As the musical world celebrates the tercentenary of Gluck (1714-1787), the star of Orfeo ed Euridice emerges from the account books of a Welsh estate. Previous to his role in Gluck’s opera the Italian castrato, Gaetano Guadagni (1728-1792) had become a London ‘celeb’, through professional contacts with Handel and David Garrick, sleazy lifestyle notwithstanding; and to London he returned in 1769.
Guadagni’s audience at the King’s Theatre included Sir Watkin Williams Wynn, the greatest Welsh patron of art and music in the eighteenth century. His name was linked with John Parry, the blind harpist, the Antient Concerts and the Handel Commemoration Concert in Westminster Abbey, 1784. He idolised both Handel and David Garrick, so he must have found Guadagni’s style utterly captivating. These are some of the heart-melting arias written for Guadagni.
Sir Watkin invited Guadagni and Stephen Paxton to perform at the installation of a new Snetzler organ in Ruabon church. Their astronomical fees are recorded in the Wynnstay accounts (October 1770):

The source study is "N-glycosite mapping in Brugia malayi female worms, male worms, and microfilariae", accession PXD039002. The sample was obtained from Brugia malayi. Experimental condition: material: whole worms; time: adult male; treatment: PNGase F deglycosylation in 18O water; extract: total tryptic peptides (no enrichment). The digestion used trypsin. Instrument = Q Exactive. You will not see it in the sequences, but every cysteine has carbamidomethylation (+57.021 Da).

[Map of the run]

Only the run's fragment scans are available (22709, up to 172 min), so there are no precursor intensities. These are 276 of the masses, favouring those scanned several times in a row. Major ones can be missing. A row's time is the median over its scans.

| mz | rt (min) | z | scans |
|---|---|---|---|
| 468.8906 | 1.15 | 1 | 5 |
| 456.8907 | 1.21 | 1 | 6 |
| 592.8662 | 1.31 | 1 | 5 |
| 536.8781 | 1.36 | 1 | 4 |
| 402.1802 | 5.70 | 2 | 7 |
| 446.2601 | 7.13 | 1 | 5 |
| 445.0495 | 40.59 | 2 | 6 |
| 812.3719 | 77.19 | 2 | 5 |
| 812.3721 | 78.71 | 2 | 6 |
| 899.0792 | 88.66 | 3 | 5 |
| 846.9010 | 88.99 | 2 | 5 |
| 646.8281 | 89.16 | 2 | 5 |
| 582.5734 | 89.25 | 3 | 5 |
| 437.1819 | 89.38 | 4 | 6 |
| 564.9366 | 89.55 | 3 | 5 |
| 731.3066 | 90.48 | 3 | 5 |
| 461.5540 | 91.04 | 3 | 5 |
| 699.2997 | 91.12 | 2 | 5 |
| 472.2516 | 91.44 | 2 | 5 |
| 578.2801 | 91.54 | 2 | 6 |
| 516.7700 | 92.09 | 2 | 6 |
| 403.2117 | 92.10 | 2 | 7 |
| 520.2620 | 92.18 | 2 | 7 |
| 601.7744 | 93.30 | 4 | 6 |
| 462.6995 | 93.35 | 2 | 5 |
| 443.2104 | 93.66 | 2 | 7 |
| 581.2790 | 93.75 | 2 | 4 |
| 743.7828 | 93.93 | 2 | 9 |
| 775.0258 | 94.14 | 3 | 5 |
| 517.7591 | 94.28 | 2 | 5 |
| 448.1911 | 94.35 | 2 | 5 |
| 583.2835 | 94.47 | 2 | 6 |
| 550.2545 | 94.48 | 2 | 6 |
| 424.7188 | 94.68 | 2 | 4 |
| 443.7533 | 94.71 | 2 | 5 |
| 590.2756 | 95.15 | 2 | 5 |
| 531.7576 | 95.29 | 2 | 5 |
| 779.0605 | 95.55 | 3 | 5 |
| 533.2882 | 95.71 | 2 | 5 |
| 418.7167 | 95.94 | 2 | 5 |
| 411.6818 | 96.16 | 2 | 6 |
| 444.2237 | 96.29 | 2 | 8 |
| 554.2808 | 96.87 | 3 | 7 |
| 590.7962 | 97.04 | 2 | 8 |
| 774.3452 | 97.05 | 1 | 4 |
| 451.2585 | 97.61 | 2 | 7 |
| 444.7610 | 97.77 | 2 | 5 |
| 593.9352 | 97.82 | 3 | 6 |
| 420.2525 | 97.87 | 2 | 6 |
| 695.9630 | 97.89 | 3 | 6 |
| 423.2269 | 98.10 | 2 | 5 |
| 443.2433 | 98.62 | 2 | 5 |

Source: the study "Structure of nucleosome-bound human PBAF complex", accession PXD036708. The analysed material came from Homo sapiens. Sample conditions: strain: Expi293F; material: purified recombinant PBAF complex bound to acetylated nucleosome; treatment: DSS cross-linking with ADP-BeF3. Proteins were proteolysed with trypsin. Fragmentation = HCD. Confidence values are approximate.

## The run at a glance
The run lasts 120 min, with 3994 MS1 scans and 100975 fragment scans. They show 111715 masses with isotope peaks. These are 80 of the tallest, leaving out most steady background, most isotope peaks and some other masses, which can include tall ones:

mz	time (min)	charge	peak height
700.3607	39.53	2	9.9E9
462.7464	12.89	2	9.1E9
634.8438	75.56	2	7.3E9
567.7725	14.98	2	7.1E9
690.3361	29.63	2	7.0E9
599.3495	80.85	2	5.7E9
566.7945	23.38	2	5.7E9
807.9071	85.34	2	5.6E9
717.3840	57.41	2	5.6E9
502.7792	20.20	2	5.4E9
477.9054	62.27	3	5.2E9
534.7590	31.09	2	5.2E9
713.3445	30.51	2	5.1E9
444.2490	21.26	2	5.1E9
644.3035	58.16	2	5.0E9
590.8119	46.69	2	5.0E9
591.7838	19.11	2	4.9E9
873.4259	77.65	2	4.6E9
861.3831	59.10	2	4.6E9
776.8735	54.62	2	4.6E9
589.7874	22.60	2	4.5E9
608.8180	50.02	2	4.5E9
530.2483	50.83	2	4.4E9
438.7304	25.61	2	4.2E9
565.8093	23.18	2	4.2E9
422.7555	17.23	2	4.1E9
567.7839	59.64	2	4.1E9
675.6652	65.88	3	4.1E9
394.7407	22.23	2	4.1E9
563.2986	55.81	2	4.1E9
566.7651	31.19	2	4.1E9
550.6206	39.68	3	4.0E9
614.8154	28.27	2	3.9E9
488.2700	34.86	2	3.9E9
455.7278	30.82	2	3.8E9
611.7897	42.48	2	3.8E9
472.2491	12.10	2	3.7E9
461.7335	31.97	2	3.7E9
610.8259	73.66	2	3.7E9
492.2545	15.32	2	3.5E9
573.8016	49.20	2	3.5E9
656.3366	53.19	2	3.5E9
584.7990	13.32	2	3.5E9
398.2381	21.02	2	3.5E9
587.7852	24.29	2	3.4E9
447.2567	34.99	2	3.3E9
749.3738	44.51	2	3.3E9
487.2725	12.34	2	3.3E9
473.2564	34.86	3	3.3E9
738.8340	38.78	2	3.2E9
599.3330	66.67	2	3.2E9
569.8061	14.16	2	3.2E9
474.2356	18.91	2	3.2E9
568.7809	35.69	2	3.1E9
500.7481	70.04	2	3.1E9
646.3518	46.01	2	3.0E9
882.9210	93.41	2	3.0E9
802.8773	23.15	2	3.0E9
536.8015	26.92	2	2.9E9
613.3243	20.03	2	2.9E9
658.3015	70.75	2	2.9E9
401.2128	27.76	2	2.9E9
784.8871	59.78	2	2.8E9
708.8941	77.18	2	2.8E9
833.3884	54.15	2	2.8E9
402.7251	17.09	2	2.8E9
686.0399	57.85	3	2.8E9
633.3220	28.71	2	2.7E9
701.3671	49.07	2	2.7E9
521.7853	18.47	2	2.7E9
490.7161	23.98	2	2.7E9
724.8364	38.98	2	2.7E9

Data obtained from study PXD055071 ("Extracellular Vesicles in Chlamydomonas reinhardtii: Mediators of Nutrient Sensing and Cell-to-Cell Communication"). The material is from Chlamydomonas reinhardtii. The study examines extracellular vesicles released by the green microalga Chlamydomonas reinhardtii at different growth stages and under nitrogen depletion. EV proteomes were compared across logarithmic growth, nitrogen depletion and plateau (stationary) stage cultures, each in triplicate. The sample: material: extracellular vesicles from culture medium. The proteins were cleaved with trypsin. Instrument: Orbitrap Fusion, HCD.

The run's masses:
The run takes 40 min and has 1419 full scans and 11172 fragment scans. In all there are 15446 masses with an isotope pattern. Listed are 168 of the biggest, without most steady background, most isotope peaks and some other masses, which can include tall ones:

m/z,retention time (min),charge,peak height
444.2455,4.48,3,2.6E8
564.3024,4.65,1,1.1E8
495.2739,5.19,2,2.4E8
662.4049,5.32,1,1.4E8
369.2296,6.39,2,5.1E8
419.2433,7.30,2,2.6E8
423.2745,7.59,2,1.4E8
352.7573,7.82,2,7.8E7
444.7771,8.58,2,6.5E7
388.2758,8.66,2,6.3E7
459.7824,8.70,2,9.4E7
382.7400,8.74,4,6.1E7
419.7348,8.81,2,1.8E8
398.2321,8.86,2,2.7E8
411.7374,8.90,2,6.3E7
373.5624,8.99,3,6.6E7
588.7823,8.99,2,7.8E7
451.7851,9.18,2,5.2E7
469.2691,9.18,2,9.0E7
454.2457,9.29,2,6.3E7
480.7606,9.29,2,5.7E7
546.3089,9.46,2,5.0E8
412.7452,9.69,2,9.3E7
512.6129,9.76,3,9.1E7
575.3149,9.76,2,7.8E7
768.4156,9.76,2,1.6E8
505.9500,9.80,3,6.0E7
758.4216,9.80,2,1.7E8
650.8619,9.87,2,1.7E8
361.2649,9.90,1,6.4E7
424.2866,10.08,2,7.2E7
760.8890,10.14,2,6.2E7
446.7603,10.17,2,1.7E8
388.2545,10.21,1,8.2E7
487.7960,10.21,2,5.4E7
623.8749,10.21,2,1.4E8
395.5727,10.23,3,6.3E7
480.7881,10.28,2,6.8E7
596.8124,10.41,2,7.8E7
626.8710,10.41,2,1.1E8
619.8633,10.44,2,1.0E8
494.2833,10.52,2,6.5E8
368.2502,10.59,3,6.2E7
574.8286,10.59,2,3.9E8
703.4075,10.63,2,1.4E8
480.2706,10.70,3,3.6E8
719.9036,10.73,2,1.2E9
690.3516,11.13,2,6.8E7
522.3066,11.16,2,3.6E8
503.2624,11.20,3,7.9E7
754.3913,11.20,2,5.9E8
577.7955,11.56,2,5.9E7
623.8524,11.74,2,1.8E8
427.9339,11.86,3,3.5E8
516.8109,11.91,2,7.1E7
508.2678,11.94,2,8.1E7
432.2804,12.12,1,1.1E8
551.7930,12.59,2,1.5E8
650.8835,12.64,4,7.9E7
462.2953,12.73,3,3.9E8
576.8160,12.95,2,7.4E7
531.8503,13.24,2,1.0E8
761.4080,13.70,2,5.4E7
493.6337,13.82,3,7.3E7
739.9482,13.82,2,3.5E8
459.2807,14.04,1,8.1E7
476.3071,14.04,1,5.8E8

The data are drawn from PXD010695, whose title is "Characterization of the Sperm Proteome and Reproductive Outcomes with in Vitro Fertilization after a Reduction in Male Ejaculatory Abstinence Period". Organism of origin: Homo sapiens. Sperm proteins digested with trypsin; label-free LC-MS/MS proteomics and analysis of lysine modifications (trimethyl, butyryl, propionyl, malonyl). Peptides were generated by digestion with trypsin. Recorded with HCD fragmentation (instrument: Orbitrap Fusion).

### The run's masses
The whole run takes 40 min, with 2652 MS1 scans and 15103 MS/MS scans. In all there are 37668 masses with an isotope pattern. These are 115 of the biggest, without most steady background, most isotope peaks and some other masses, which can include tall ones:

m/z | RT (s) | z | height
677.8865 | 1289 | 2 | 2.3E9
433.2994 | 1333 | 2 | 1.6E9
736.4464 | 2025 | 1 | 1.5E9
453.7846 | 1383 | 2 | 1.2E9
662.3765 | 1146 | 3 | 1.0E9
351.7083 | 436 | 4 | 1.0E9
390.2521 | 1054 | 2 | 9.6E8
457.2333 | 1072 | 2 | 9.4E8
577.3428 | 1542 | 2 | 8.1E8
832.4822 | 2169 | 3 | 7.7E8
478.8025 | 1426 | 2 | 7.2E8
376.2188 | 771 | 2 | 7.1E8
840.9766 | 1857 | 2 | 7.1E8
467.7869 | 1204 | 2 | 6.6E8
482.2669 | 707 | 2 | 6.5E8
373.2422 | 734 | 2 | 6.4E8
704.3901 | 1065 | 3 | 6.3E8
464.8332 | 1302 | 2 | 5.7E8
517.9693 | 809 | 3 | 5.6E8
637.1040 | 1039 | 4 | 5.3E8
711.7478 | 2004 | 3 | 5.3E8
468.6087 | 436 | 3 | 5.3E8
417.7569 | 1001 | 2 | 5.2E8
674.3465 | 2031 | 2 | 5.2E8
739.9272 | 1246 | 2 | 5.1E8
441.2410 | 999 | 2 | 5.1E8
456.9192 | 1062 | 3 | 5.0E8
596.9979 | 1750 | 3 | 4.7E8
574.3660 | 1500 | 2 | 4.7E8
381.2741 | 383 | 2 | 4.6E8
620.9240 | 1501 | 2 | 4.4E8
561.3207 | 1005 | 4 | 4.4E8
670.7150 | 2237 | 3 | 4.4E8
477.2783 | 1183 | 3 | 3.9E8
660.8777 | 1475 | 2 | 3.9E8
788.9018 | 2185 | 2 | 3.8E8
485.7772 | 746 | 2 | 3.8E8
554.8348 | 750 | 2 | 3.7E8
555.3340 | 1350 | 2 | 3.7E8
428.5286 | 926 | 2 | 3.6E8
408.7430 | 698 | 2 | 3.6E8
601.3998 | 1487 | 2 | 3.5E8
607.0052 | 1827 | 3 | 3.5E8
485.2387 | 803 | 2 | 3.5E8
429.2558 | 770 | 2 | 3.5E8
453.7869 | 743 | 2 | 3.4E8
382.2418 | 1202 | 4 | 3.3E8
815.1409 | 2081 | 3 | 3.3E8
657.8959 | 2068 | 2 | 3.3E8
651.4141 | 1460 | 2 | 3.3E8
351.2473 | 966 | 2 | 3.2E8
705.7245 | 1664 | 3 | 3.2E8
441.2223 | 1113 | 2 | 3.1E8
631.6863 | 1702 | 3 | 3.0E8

Gave Mr Guadagni by Sir Watkins order having been 8 weeks at Wynnstay £100-0-0.
Pd Mr Paxton for the same time 60 guinees & gave him towards his expences 10 guineas £73-10-0.
Guadagni quarrelled with his manager and appeared before the magistrates for performing unlicensed opera at Carlisle House. The adverse publicity did not diminish the adulation of his devoted fan. Wynnstay accounts for March 1771 record that £20 was paid to Guadagni for singing at Grosvenor Square. He dedicated the libretto of Orfeo (1771) to Sir Watkin Williams Wynn, denying any further professional remuneration: …..with all due respect to the public, that in performing the part of Orpheus, I require no other bribe, or reward, than the pleasure of shewing you a ready obedience.
Eventually Guadagni returned to Padua but Sir Watkin Williams Wynn must have remembered the astounding voice of the Italian castrato.